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Methimazole

Methimazole

Lauren A. Trepanier , DVM, PhD, DACVIM, DACVCP, University of Wisconsin–Madison

Pharmacology & Medications

|May 2015|Peer Reviewed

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Methimazole is a popular antithyroid drug used for treating hyperthyroid cats in the U.S., particularly when radioiodine is not readily available or is cost prohibitive.

Overview

  • Methimazole is approved for use in animals (Felimazole; dechra-us.com) and humans.
  • Methimazole compounded with pluronic lecithin organogel (PLO) is one of few veterinary drugs with demonstrated efficacy when administered transdermally.
    • Concentration: 50 mg/mL
    • Starting dose: 2.5 mg/cat q12h

Toxicities

  • Dose-dependent
    • In 10%–20% of cats treated with oral methimazole, mild-to-moderate vomiting, diarrhea, and decreased appetite typically developed during the first 4 weeks of treatment.1,2
      • GI signs are significantly less common in cats receiving transdermal treatment than in those receiving oral methimazole.1
    • Cats often develop mild increases in BUN and creatinine with treatment to the euthyroid state.3
      • Low urine specific gravity and high serum thyroxine (T4) concentrations may increase risk for posttreatment development of azotemia,4 although cats with highly concentrated urine can still be at risk.5
      • Serum T4 concentrations should be targeted to the mid-normal range, as overtreatment to low serum T4 can worsen azotemia and lead to shortened survival times.6
  • Idiosyncratic
    • Acute, apparently nondose-dependent (ie, idiosyncratic) toxicities can develop at 1–4 weeks of treatment and typically include
      • Facial excoriation around the neck and pinnae, blood dyscrasia (eg, neutropenia, thrombocytopenia), and new hepatopathy
      • Leukopenia resulting from only lymphopenia does not indicate methimazole discontinuation.
    • Idiosyncratic hepatopathy is typically a mixed pattern (ie, with elevations in both hepatocellular and cholestatic enzymes) and may involve hyperbilirubinemia.
      • Liver enzyme activity should be compared with values obtained before treatment, as many hyperthyroid cats have elevated ALT and/or ALP at diagnosis.7
        • These should resolve with treatment.
    • Cats may develop myasthenia gravis, characterized by neuromuscular weakness and positive acetylcholine receptor autoantibodies during the first few months of treatment8,9; however, this is rare.

Management of Adverse Events

Methimazole is one of few veterinary drugs with demonstrated efficacy in a compounded formulation for transdermal administration.

  • For simple GI upset without biochemistry abnormalities, discontinue methimazole until signs resolve.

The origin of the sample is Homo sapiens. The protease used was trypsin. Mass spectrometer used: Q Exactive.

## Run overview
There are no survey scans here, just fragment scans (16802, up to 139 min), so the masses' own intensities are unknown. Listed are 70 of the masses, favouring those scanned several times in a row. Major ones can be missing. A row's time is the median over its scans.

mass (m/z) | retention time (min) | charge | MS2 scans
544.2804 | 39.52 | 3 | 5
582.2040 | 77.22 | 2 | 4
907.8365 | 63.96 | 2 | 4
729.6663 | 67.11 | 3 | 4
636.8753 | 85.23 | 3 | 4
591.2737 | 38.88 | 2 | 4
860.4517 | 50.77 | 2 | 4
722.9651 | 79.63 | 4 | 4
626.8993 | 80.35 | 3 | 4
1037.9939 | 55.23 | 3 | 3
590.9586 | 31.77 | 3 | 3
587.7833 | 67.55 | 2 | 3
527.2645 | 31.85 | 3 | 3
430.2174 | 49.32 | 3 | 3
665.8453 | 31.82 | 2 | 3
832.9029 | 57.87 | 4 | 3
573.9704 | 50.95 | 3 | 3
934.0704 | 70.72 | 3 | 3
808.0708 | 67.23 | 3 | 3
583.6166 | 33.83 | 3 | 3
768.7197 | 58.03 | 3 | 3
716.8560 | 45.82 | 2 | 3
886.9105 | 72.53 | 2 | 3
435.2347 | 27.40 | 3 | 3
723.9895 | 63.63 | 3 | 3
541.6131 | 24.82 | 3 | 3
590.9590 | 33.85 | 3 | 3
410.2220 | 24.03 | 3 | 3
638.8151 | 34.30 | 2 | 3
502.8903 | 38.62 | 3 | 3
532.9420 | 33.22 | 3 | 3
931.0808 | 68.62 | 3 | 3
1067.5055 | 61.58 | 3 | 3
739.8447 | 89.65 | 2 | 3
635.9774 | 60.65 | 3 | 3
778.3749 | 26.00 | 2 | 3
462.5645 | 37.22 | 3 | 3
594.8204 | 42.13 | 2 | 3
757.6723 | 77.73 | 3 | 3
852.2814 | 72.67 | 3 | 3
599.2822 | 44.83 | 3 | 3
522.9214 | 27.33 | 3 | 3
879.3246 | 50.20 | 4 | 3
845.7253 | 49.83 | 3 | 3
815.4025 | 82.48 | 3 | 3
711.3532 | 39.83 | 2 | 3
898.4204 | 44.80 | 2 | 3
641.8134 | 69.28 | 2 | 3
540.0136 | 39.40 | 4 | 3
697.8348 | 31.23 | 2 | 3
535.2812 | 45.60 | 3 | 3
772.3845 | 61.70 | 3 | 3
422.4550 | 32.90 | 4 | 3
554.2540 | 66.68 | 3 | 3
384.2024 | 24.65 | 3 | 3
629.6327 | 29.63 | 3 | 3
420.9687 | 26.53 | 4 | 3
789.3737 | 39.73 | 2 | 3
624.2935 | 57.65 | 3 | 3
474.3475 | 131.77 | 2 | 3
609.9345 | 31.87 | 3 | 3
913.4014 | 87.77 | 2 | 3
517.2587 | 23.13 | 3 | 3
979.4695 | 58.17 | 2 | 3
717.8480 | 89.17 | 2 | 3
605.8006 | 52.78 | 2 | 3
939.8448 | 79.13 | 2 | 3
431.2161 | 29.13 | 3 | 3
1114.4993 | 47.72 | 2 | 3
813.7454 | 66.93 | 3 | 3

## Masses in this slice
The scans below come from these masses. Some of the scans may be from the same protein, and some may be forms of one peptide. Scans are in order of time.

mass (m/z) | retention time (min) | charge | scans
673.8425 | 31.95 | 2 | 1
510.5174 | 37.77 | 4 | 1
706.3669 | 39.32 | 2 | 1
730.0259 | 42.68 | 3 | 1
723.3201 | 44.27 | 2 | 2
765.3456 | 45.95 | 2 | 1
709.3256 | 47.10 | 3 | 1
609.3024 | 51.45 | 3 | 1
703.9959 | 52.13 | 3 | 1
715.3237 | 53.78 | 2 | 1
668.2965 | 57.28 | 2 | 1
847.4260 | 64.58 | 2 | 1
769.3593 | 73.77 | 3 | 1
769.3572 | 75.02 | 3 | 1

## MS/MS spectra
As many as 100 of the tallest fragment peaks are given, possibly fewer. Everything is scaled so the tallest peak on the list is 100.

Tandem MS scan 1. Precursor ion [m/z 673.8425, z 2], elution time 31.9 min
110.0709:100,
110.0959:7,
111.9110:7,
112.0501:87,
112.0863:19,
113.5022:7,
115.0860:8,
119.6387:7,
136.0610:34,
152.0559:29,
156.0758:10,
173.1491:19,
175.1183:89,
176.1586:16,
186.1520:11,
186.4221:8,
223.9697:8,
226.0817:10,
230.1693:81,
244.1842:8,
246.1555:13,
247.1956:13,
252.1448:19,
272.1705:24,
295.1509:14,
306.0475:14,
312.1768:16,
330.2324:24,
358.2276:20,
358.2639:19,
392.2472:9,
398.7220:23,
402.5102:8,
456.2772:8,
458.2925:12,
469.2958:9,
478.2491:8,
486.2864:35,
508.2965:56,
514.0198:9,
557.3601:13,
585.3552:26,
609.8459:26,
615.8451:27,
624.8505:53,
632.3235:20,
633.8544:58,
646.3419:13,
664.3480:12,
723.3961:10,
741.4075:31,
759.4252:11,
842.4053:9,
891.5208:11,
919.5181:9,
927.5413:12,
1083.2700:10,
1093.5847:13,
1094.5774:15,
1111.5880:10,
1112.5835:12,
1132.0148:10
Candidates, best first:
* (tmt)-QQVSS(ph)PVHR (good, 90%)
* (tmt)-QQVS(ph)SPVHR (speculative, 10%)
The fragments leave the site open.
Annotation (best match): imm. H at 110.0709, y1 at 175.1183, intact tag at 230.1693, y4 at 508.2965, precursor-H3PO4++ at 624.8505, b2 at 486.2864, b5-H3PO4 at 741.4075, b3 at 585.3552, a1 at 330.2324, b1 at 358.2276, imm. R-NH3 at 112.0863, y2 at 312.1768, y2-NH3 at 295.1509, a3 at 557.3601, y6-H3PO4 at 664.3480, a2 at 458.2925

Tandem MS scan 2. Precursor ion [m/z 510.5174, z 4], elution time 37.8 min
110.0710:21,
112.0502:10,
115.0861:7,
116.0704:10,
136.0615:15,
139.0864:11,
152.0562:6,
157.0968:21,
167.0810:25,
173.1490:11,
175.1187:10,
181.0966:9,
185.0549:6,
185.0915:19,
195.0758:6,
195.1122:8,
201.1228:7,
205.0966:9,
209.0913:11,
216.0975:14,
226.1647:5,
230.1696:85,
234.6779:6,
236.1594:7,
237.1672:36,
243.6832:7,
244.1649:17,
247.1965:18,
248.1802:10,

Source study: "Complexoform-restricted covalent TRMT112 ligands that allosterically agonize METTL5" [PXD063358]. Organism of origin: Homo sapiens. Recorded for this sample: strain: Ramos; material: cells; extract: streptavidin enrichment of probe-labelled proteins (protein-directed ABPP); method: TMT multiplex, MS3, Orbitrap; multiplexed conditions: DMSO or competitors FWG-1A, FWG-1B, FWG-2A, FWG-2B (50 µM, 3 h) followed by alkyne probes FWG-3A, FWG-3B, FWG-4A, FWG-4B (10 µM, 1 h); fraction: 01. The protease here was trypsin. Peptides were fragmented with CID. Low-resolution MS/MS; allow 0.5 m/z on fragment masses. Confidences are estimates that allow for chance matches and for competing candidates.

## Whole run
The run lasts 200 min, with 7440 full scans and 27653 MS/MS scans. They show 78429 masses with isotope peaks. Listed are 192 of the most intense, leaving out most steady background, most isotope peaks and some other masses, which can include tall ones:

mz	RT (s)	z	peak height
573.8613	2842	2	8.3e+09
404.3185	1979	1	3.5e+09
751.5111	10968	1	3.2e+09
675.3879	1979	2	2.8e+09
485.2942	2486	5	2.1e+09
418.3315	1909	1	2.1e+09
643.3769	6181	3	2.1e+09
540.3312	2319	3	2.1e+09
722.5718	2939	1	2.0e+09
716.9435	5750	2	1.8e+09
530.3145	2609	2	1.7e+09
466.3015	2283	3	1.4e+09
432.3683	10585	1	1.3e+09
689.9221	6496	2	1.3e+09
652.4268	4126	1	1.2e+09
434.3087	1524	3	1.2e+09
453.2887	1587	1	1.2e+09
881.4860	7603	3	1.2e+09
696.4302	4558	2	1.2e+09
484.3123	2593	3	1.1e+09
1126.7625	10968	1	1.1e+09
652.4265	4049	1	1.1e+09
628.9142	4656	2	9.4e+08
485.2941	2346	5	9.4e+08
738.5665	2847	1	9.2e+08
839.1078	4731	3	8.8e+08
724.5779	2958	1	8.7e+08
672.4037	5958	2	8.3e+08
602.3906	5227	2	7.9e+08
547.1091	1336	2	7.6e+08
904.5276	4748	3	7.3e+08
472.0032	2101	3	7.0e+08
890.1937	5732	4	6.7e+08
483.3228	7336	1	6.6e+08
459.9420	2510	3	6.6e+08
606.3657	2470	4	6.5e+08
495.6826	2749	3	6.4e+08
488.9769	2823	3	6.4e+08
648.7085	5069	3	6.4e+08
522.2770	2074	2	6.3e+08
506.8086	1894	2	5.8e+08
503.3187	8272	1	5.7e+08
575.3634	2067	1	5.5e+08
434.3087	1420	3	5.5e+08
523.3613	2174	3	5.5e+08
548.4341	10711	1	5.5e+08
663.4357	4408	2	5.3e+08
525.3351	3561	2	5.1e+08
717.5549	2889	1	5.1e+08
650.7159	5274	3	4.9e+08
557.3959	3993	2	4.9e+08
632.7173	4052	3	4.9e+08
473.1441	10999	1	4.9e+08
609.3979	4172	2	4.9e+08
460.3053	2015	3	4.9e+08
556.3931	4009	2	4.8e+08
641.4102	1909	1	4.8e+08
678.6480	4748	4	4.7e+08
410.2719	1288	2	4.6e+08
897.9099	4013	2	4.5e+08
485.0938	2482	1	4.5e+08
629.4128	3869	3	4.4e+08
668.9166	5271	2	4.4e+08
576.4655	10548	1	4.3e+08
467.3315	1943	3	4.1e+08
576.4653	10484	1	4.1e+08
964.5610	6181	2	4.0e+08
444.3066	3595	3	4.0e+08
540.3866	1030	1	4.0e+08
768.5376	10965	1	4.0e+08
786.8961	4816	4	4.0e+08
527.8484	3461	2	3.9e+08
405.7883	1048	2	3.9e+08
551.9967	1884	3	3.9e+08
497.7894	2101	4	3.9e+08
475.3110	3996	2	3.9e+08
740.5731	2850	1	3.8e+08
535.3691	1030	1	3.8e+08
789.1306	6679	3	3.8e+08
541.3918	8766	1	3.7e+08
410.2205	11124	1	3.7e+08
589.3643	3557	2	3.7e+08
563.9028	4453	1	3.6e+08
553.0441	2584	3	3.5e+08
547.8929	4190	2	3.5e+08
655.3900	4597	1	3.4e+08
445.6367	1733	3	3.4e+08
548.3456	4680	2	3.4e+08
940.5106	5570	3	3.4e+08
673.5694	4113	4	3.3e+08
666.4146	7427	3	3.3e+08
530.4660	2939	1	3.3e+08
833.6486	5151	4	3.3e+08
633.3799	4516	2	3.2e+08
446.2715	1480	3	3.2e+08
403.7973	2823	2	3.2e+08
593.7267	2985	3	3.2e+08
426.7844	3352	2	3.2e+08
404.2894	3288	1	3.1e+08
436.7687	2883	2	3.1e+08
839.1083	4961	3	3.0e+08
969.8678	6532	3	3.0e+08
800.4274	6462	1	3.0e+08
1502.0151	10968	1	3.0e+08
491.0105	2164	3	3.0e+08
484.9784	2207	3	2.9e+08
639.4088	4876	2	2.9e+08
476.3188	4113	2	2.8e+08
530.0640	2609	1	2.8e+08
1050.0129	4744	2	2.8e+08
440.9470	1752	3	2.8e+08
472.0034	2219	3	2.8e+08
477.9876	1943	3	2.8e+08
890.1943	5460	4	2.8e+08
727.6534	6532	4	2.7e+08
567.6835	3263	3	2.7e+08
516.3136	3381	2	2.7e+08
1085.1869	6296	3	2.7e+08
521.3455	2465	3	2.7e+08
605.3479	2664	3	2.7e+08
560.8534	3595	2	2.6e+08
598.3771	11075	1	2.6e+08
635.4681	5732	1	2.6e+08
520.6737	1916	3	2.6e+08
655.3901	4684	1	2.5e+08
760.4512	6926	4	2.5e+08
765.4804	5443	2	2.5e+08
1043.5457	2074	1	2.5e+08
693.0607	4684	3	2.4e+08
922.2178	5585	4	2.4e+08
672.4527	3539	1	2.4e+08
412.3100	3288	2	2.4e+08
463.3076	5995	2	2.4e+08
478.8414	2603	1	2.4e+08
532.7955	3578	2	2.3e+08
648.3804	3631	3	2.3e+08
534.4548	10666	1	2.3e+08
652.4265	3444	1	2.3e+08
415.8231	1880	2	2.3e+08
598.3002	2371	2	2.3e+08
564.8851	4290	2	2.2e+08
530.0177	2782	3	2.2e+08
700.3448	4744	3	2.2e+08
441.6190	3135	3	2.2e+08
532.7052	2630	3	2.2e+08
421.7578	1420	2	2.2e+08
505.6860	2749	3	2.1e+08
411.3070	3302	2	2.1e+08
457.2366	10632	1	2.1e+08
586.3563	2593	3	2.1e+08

• Restart at a 50% dose reduction or switch to transdermal methimazole.1
  • Idiosyncratic toxicities fail to respond to dose reduction.
    • Discontinue methimazole and schedule alternative treatment (eg, radioiodine, Hill’s Prescription Diet y/d Feline Thyroid Health [hillsvet.com], thyroidectomy).
      • For facial excoriation and if pruritus is severe, consider short-term antiinflammatory doses of prednisolone.
      • For blood dyscrasia, evaluate for fever or bruising.
        • Neutropenia and thrombocytopenia will typically resolve after drug discontinuation without additional intervention.10
        • In cases of severe neutropenia (ie, <1000–1500 µL), antibiotics (eg, amoxicillin–clavulanate) may be indicated.
        • Recheck CBC 1 week after discontinuation.
      • For hepatopathy, consider short-term treatment with glutathione precursor (eg, S-adenosylmethionine [SAMe])
        • Recheck liver enzyme activity 1–2 weeks after discontinuation.
      • For myasthenia gravis, consider pyridostigmine treatment.
        • Follow clinical response and acetylcholine receptor antibody titers after discontinuation.

Monitoring

  • Clinical monitoring by owners is important, as toxicities can develop between routine rechecks.
  • Rechecks at 2 and 4 weeks after treatment initiation should be sufficient to determine euthyroidism and presence of toxicity.
    • Along with monitoring serum T4 concentrations and general clinical status, cats should be monitored for
      • New azotemia via BUN, creatinine, and urine specific gravity
      • Idiosyncratic toxicity via CBC and liver enzyme activities
  • Once euthyroid state reached, routinely (q3–6mo) check renal values, blood pressure, and serum T4 concentrations.

References and Author Information

For global readers, a calculator to convert laboratory values, dosages, and other measurements to SI units can be found here.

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